Colloquium Series SS 2018 by the Department of Chemical and Biological Engineering
Process intensification is key to living organisms. Within the constraints posed by the environment, various properties are needed: scalability, efficient transport across length scales, the emergence of robust and resilient operation by collective processes (in a cell, amongst cells, amongst organisms and their environment), and more. When resources are scarce, efficiency and sustainability are essential for survival. Clearly, all these features apply equally to industrial catalytic processes. However, current processes and materials are often designed using bottom-up principles, matching constraints a posteriori, while applying rational design principles at individual length scales only.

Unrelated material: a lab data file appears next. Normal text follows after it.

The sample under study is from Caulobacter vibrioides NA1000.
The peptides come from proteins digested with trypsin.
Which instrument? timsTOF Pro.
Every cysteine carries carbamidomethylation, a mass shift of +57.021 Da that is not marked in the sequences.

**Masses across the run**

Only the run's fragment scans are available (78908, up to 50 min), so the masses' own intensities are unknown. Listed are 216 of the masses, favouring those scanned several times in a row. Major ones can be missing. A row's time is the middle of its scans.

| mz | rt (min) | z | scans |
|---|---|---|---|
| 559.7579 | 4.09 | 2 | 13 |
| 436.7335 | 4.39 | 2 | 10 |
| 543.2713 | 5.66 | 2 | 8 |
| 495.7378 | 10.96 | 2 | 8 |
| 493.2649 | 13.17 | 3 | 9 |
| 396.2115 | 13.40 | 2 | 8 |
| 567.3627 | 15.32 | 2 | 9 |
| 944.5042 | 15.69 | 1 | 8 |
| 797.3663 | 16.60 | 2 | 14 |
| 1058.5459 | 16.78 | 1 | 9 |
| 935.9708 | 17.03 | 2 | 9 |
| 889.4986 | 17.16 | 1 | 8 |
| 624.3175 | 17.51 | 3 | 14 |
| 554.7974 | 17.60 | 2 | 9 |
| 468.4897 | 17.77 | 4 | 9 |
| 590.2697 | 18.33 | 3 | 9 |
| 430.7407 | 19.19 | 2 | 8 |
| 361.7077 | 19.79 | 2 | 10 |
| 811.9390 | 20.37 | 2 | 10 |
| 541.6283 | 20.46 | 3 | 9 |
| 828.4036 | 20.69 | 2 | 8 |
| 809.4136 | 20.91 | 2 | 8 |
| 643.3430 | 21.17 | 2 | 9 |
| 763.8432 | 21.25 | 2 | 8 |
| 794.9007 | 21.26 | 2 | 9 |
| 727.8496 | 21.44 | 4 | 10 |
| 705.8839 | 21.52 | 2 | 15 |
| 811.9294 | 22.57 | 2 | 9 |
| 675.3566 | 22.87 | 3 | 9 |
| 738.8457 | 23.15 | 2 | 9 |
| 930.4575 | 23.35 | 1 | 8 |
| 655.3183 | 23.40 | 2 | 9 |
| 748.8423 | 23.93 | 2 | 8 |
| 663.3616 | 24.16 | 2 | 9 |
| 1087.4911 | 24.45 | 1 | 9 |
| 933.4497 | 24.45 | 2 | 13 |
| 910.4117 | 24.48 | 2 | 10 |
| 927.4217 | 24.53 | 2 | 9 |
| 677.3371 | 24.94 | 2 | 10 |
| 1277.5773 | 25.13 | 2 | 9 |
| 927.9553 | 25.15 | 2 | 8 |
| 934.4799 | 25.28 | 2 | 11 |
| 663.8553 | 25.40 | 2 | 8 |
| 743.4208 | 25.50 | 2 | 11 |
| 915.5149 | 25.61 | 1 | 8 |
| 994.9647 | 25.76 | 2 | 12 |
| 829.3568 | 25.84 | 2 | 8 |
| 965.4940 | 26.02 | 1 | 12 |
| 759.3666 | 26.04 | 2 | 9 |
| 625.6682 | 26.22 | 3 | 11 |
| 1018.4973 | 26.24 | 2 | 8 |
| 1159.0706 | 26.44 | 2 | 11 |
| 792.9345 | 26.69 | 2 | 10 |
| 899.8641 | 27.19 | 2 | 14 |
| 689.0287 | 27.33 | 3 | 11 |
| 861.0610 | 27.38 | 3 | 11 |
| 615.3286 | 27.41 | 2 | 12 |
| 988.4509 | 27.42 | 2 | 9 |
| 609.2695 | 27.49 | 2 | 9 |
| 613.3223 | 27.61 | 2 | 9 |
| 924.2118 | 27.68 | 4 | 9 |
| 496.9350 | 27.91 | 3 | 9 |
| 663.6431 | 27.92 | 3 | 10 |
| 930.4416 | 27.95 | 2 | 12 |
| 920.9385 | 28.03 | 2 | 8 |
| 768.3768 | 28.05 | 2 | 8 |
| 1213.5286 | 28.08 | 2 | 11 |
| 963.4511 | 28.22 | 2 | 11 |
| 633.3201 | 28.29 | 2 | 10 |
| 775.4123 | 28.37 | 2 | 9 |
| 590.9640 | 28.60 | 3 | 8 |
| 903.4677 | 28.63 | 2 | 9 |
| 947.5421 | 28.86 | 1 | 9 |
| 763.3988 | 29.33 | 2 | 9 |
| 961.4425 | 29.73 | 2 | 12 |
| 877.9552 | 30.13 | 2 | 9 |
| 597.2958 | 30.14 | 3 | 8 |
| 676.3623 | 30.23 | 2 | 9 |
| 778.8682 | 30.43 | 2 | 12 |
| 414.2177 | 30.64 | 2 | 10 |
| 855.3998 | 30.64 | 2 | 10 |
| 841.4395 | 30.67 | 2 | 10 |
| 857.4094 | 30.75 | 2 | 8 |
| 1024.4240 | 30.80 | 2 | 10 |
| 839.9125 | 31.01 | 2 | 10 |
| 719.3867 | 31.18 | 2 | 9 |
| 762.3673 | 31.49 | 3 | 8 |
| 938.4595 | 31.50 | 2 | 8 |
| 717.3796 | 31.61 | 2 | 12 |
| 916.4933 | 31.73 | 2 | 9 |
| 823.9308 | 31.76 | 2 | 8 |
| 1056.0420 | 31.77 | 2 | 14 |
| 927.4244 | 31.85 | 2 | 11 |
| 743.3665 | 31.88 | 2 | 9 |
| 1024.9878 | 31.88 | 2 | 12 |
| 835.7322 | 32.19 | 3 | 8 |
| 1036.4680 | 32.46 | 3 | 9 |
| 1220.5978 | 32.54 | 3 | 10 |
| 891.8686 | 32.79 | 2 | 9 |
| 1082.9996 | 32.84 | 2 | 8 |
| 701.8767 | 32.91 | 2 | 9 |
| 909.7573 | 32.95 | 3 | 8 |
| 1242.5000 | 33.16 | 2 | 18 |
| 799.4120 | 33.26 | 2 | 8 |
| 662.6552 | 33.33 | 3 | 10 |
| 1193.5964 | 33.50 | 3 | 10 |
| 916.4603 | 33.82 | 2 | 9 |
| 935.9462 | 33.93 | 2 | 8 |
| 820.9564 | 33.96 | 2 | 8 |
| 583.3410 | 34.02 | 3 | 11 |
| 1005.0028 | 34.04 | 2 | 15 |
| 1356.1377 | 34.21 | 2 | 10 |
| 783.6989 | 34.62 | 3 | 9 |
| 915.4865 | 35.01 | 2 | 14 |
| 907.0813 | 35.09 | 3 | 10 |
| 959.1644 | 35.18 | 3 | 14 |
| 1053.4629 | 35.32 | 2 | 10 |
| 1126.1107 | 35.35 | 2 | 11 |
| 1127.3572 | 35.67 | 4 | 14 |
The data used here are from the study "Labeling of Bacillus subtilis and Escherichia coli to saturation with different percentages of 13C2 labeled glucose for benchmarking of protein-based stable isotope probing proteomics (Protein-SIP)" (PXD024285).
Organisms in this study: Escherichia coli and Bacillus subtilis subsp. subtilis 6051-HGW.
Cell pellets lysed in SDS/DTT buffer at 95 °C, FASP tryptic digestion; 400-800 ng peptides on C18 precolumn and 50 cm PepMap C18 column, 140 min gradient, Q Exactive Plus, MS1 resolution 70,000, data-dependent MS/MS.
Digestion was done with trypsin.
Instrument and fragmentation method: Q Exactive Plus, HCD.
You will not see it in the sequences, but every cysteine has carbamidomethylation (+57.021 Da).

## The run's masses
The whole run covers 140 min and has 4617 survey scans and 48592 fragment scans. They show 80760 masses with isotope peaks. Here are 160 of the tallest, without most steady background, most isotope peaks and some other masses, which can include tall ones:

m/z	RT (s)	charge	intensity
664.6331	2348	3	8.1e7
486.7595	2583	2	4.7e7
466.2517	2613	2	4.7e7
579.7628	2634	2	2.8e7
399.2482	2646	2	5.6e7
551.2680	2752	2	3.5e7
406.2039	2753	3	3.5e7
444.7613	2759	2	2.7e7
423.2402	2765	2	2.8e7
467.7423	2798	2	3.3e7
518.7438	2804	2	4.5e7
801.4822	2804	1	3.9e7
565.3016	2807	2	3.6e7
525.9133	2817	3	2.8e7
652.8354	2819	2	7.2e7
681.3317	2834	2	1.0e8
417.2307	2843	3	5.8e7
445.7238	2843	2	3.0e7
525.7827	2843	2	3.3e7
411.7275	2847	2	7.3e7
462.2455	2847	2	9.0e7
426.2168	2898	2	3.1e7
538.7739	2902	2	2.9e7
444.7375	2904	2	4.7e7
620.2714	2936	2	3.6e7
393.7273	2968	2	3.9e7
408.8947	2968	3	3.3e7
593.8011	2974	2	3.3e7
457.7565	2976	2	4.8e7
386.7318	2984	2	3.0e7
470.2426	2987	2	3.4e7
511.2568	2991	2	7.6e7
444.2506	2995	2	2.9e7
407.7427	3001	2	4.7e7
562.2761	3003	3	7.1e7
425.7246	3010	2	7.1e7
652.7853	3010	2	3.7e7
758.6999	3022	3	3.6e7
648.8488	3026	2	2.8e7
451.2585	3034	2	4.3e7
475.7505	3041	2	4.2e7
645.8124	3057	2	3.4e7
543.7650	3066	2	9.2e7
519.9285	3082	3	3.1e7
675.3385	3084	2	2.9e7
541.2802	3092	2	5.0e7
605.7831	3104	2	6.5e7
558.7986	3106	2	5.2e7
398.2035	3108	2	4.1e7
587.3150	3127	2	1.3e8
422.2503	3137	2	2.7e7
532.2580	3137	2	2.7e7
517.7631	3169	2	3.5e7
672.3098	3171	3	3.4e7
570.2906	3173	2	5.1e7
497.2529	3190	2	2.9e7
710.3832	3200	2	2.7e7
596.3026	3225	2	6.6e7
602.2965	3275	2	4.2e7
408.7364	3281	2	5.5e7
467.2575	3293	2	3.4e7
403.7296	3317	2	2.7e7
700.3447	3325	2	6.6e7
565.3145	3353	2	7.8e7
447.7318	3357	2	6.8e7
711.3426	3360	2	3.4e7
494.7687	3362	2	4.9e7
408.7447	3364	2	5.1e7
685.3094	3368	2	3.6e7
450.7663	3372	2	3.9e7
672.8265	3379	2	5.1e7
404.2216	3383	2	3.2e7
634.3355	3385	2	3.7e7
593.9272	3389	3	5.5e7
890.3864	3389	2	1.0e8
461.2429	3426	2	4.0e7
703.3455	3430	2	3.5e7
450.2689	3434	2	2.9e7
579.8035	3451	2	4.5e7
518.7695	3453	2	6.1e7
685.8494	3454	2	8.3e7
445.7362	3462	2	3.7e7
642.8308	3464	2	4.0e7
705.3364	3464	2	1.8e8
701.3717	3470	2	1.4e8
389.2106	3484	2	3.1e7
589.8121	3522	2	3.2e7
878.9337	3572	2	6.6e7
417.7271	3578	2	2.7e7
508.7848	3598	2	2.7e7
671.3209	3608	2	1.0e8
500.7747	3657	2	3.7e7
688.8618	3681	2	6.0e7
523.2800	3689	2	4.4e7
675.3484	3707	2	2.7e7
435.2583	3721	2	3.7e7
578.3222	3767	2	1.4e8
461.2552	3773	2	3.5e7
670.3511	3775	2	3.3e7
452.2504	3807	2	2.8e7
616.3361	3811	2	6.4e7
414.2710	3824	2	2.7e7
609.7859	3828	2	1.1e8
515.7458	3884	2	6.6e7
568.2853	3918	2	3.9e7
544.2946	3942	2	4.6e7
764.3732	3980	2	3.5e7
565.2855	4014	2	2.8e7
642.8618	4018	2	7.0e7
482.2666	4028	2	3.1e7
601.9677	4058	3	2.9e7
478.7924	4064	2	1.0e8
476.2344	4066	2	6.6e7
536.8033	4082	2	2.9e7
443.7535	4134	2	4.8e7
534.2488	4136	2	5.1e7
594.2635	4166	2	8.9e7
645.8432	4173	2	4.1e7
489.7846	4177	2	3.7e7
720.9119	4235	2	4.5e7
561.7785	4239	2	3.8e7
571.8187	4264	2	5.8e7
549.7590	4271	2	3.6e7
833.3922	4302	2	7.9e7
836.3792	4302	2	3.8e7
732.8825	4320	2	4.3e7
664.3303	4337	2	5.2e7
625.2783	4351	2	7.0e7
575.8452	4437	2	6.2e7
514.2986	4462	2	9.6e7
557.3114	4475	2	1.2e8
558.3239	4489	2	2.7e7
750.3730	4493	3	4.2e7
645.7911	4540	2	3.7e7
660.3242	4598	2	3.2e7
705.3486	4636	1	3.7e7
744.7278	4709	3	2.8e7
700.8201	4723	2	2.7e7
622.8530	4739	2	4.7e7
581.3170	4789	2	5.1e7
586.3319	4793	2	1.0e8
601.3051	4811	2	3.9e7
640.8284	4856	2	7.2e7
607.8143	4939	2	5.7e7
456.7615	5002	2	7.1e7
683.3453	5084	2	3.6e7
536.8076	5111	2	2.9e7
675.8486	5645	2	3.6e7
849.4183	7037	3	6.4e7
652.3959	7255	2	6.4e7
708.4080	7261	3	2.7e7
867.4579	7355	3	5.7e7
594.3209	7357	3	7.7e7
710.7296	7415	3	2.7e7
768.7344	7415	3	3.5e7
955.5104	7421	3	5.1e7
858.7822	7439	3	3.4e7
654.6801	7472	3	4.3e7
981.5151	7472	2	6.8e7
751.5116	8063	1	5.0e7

Discovering and applying the principles behind desirable traits in natural systems, like scalability and efficiency, can guide the intensification of chemical processes and the design of novel catalytic and separation systems. We demonstrate the potential of this “nature-inspired chemical engineering” (NICE) approach, in which (1) fundamental mechanisms omnipresent in nature (hierarchical transport networks, force balancing, dynamic self-organization) are utilized instead of imitating a single feature and (2) these mechanisms are properly translated within the context of the technological application.
I will give concrete examples of how the NICE methodology is applied to the intensification of multiphase reactor operation (fluidized beds, in particular) and catalytic processes (including heterogeneous, bio- and electro-catalytic processes, such as fuel cells). Time permitting, I will also touch upon membrane separations.